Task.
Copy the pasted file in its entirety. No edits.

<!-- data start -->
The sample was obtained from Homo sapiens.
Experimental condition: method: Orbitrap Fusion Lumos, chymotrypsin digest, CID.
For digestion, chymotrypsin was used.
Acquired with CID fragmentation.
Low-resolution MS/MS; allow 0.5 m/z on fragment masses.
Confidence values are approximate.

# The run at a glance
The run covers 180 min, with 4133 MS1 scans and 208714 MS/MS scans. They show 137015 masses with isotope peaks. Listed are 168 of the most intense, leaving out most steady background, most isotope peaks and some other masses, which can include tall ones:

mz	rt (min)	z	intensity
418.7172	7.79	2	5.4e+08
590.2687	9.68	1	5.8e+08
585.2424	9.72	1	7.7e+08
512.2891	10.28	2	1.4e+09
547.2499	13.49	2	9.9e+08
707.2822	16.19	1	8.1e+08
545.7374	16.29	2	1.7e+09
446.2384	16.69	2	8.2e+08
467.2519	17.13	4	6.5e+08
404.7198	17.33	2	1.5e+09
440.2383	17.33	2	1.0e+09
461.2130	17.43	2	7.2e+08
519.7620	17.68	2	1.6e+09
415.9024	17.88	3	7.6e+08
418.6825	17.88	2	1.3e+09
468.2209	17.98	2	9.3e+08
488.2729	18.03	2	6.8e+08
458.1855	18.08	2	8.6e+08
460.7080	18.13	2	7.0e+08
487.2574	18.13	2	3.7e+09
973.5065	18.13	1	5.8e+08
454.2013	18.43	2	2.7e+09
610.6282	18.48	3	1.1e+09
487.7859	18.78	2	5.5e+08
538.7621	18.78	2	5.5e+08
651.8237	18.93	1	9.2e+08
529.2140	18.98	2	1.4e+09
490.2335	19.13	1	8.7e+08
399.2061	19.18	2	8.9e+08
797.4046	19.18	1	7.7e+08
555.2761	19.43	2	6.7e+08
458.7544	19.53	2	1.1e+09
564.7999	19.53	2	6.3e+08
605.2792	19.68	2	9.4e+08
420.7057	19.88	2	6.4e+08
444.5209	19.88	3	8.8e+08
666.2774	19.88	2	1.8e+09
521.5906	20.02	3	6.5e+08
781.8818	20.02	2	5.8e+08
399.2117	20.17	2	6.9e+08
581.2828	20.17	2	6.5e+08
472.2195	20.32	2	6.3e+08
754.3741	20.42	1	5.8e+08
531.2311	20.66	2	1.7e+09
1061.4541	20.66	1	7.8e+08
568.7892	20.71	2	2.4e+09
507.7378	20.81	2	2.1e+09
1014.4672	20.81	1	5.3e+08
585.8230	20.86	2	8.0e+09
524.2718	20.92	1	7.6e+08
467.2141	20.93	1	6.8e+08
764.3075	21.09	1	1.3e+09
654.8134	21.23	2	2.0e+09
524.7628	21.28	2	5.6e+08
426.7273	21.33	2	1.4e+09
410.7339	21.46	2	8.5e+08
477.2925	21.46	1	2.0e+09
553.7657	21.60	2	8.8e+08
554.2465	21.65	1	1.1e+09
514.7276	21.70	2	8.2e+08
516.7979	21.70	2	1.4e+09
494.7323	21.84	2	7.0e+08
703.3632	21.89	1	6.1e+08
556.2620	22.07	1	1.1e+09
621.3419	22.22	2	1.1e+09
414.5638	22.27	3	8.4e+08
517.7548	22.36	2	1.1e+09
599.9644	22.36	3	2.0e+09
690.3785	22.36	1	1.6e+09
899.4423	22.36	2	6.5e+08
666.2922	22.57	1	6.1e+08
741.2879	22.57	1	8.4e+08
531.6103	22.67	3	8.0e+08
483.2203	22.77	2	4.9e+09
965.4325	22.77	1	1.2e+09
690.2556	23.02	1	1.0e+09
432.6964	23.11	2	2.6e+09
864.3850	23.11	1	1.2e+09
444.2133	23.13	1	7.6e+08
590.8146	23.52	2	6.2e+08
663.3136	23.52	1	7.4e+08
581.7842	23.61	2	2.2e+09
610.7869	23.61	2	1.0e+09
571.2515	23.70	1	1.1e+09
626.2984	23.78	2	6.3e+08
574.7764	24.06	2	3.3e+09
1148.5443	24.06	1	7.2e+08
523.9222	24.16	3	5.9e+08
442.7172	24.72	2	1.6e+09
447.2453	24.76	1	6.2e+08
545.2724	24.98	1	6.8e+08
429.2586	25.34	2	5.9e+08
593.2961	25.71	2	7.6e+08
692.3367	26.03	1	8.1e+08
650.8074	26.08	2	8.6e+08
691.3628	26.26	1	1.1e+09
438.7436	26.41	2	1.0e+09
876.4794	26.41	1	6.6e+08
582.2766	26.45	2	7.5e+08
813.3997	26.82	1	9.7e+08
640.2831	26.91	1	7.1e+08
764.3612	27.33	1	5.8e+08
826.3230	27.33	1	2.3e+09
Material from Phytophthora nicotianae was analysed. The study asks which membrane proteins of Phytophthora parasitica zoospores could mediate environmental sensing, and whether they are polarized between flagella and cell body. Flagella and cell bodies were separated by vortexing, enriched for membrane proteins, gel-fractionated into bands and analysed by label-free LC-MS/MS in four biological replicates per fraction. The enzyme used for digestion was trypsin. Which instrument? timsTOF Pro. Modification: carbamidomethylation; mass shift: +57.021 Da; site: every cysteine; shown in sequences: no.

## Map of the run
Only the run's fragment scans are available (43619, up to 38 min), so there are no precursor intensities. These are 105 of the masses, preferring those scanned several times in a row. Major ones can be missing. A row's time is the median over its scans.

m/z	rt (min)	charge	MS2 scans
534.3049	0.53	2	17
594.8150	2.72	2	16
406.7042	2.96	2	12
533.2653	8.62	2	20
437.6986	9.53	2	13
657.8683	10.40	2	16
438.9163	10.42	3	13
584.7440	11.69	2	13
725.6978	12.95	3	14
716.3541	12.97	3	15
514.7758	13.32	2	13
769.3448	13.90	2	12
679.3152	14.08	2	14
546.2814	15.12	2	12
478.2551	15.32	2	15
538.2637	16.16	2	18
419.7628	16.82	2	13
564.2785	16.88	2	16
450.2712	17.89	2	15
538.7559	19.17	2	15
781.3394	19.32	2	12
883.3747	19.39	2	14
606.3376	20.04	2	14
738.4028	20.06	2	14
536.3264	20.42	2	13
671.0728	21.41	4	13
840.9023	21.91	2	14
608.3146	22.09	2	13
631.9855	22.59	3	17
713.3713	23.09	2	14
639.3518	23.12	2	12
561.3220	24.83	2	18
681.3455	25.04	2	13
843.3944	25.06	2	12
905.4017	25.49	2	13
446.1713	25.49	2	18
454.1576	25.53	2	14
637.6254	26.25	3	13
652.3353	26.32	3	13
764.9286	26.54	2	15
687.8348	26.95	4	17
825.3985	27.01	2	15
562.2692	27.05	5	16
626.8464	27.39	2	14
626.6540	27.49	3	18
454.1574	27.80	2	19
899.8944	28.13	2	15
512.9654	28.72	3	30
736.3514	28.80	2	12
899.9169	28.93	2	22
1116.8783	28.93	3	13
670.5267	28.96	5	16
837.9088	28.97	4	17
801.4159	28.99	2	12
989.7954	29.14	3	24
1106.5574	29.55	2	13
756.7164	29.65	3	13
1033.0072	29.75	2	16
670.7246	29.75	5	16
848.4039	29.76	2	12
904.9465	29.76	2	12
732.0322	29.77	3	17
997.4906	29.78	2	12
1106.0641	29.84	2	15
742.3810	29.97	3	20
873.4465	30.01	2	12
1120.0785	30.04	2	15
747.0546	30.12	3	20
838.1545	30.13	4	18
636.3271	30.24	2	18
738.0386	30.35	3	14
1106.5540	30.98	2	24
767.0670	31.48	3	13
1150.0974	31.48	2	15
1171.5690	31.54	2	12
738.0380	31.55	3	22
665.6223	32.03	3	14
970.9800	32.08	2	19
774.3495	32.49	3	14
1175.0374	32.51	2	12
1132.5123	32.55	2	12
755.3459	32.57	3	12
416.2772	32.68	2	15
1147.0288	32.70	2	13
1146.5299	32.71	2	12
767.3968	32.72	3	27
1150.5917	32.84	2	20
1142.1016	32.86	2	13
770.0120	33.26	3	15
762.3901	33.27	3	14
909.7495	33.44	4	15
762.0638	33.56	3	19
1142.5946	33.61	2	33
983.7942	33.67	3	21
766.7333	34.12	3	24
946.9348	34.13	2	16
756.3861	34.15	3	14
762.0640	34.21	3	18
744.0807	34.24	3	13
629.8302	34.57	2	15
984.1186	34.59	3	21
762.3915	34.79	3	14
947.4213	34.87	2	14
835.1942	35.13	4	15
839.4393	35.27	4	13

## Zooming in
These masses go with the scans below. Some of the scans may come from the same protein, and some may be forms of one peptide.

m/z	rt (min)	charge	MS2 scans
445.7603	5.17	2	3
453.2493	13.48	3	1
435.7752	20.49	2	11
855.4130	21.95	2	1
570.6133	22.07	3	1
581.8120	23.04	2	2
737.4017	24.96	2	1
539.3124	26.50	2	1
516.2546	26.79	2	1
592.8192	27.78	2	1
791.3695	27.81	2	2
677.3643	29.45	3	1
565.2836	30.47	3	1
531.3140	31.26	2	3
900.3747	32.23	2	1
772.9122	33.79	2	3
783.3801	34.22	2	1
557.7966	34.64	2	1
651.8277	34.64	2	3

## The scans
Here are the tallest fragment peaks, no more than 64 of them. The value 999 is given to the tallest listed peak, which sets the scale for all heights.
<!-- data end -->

The sample was obtained from Homo sapiens.
Experimental condition: method: Orbitrap Fusion Lumos, chymotrypsin digest, CID.
For digestion, chymotrypsin was used.
Acquired with CID fragmentation.
Low-resolution MS/MS; allow 0.5 m/z on fragment masses.
Confidence values are approximate.

# The run at a glance
The run covers 180 min, with 4133 MS1 scans and 208714 MS/MS scans. They show 137015 masses with isotope peaks. Listed are 168 of the most intense, leaving out most steady background, most isotope peaks and some other masses, which can include tall ones:

mz	rt (min)	z	intensity
418.7172	7.79	2	5.4e+08
590.2687	9.68	1	5.8e+08
585.2424	9.72	1	7.7e+08
512.2891	10.28	2	1.4e+09
547.2499	13.49	2	9.9e+08
707.2822	16.19	1	8.1e+08
545.7374	16.29	2	1.7e+09
446.2384	16.69	2	8.2e+08
467.2519	17.13	4	6.5e+08
404.7198	17.33	2	1.5e+09
440.2383	17.33	2	1.0e+09
461.2130	17.43	2	7.2e+08
519.7620	17.68	2	1.6e+09
415.9024	17.88	3	7.6e+08
418.6825	17.88	2	1.3e+09
468.2209	17.98	2	9.3e+08
488.2729	18.03	2	6.8e+08
458.1855	18.08	2	8.6e+08
460.7080	18.13	2	7.0e+08
487.2574	18.13	2	3.7e+09
973.5065	18.13	1	5.8e+08
454.2013	18.43	2	2.7e+09
610.6282	18.48	3	1.1e+09
487.7859	18.78	2	5.5e+08
538.7621	18.78	2	5.5e+08
651.8237	18.93	1	9.2e+08
529.2140	18.98	2	1.4e+09
490.2335	19.13	1	8.7e+08
399.2061	19.18	2	8.9e+08
797.4046	19.18	1	7.7e+08
555.2761	19.43	2	6.7e+08
458.7544	19.53	2	1.1e+09
564.7999	19.53	2	6.3e+08
605.2792	19.68	2	9.4e+08
420.7057	19.88	2	6.4e+08
444.5209	19.88	3	8.8e+08
666.2774	19.88	2	1.8e+09
521.5906	20.02	3	6.5e+08
781.8818	20.02	2	5.8e+08
399.2117	20.17	2	6.9e+08
581.2828	20.17	2	6.5e+08
472.2195	20.32	2	6.3e+08
754.3741	20.42	1	5.8e+08
531.2311	20.66	2	1.7e+09
1061.4541	20.66	1	7.8e+08
568.7892	20.71	2	2.4e+09
507.7378	20.81	2	2.1e+09
1014.4672	20.81	1	5.3e+08
585.8230	20.86	2	8.0e+09
524.2718	20.92	1	7.6e+08
467.2141	20.93	1	6.8e+08
764.3075	21.09	1	1.3e+09
654.8134	21.23	2	2.0e+09
524.7628	21.28	2	5.6e+08
426.7273	21.33	2	1.4e+09
410.7339	21.46	2	8.5e+08
477.2925	21.46	1	2.0e+09
553.7657	21.60	2	8.8e+08
554.2465	21.65	1	1.1e+09
514.7276	21.70	2	8.2e+08
516.7979	21.70	2	1.4e+09
494.7323	21.84	2	7.0e+08
703.3632	21.89	1	6.1e+08
556.2620	22.07	1	1.1e+09
621.3419	22.22	2	1.1e+09
414.5638	22.27	3	8.4e+08
517.7548	22.36	2	1.1e+09
599.9644	22.36	3	2.0e+09
690.3785	22.36	1	1.6e+09
899.4423	22.36	2	6.5e+08
666.2922	22.57	1	6.1e+08
741.2879	22.57	1	8.4e+08
531.6103	22.67	3	8.0e+08
483.2203	22.77	2	4.9e+09
965.4325	22.77	1	1.2e+09
690.2556	23.02	1	1.0e+09
432.6964	23.11	2	2.6e+09
864.3850	23.11	1	1.2e+09
444.2133	23.13	1	7.6e+08
590.8146	23.52	2	6.2e+08
663.3136	23.52	1	7.4e+08
581.7842	23.61	2	2.2e+09
610.7869	23.61	2	1.0e+09
571.2515	23.70	1	1.1e+09
626.2984	23.78	2	6.3e+08
574.7764	24.06	2	3.3e+09
1148.5443	24.06	1	7.2e+08
523.9222	24.16	3	5.9e+08
442.7172	24.72	2	1.6e+09
447.2453	24.76	1	6.2e+08
545.2724	24.98	1	6.8e+08
429.2586	25.34	2	5.9e+08
593.2961	25.71	2	7.6e+08
692.3367	26.03	1	8.1e+08
650.8074	26.08	2	8.6e+08
691.3628	26.26	1	1.1e+09
438.7436	26.41	2	1.0e+09
876.4794	26.41	1	6.6e+08
582.2766	26.45	2	7.5e+08
813.3997	26.82	1	9.7e+08
640.2831	26.91	1	7.1e+08
764.3612	27.33	1	5.8e+08
826.3230	27.33	1	2.3e+09
Material from Phytophthora nicotianae was analysed. The study asks which membrane proteins of Phytophthora parasitica zoospores could mediate environmental sensing, and whether they are polarized between flagella and cell body. Flagella and cell bodies were separated by vortexing, enriched for membrane proteins, gel-fractionated into bands and analysed by label-free LC-MS/MS in four biological replicates per fraction. The enzyme used for digestion was trypsin. Which instrument? timsTOF Pro. Modification: carbamidomethylation; mass shift: +57.021 Da; site: every cysteine; shown in sequences: no.

## Map of the run
Only the run's fragment scans are available (43619, up to 38 min), so there are no precursor intensities. These are 105 of the masses, preferring those scanned several times in a row. Major ones can be missing. A row's time is the median over its scans.

m/z	rt (min)	charge	MS2 scans
534.3049	0.53	2	17
594.8150	2.72	2	16
406.7042	2.96	2	12
533.2653	8.62	2	20
437.6986	9.53	2	13
657.8683	10.40	2	16
438.9163	10.42	3	13
584.7440	11.69	2	13
725.6978	12.95	3	14
716.3541	12.97	3	15
514.7758	13.32	2	13
769.3448	13.90	2	12
679.3152	14.08	2	14
546.2814	15.12	2	12
478.2551	15.32	2	15
538.2637	16.16	2	18
419.7628	16.82	2	13
564.2785	16.88	2	16
450.2712	17.89	2	15
538.7559	19.17	2	15
781.3394	19.32	2	12
883.3747	19.39	2	14
606.3376	20.04	2	14
738.4028	20.06	2	14
536.3264	20.42	2	13
671.0728	21.41	4	13
840.9023	21.91	2	14
608.3146	22.09	2	13
631.9855	22.59	3	17
713.3713	23.09	2	14
639.3518	23.12	2	12
561.3220	24.83	2	18
681.3455	25.04	2	13
843.3944	25.06	2	12
905.4017	25.49	2	13
446.1713	25.49	2	18
454.1576	25.53	2	14
637.6254	26.25	3	13
652.3353	26.32	3	13
764.9286	26.54	2	15
687.8348	26.95	4	17
825.3985	27.01	2	15
562.2692	27.05	5	16
626.8464	27.39	2	14
626.6540	27.49	3	18
454.1574	27.80	2	19
899.8944	28.13	2	15
512.9654	28.72	3	30
736.3514	28.80	2	12
899.9169	28.93	2	22
1116.8783	28.93	3	13
670.5267	28.96	5	16
837.9088	28.97	4	17
801.4159	28.99	2	12
989.7954	29.14	3	24
1106.5574	29.55	2	13
756.7164	29.65	3	13
1033.0072	29.75	2	16
670.7246	29.75	5	16
848.4039	29.76	2	12
904.9465	29.76	2	12
732.0322	29.77	3	17
997.4906	29.78	2	12
1106.0641	29.84	2	15
742.3810	29.97	3	20
873.4465	30.01	2	12
1120.0785	30.04	2	15
747.0546	30.12	3	20
838.1545	30.13	4	18
636.3271	30.24	2	18
738.0386	30.35	3	14
1106.5540	30.98	2	24
767.0670	31.48	3	13
1150.0974	31.48	2	15
1171.5690	31.54	2	12
738.0380	31.55	3	22
665.6223	32.03	3	14
970.9800	32.08	2	19
774.3495	32.49	3	14
1175.0374	32.51	2	12
1132.5123	32.55	2	12
755.3459	32.57	3	12
416.2772	32.68	2	15
1147.0288	32.70	2	13
1146.5299	32.71	2	12
767.3968	32.72	3	27
1150.5917	32.84	2	20
1142.1016	32.86	2	13
770.0120	33.26	3	15
762.3901	33.27	3	14
909.7495	33.44	4	15
762.0638	33.56	3	19
1142.5946	33.61	2	33
983.7942	33.67	3	21
766.7333	34.12	3	24
946.9348	34.13	2	16
756.3861	34.15	3	14
762.0640	34.21	3	18
744.0807	34.24	3	13
629.8302	34.57	2	15
984.1186	34.59	3	21
762.3915	34.79	3	14
947.4213	34.87	2	14
835.1942	35.13	4	15
839.4393	35.27	4	13

## Zooming in
These masses go with the scans below. Some of the scans may come from the same protein, and some may be forms of one peptide.

m/z	rt (min)	charge	MS2 scans
445.7603	5.17	2	3
453.2493	13.48	3	1
435.7752	20.49	2	11
855.4130	21.95	2	1
570.6133	22.07	3	1
581.8120	23.04	2	2
737.4017	24.96	2	1
539.3124	26.50	2	1
516.2546	26.79	2	1
592.8192	27.78	2	1
791.3695	27.81	2	2
677.3643	29.45	3	1
565.2836	30.47	3	1
531.3140	31.26	2	3
900.3747	32.23	2	1
772.9122	33.79	2	3
783.3801	34.22	2	1
557.7966	34.64	2	1
651.8277	34.64	2	3

## The scans
Here are the tallest fragment peaks, no more than 64 of them. The value 999 is given to the tallest listed peak, which sets the scale for all heights.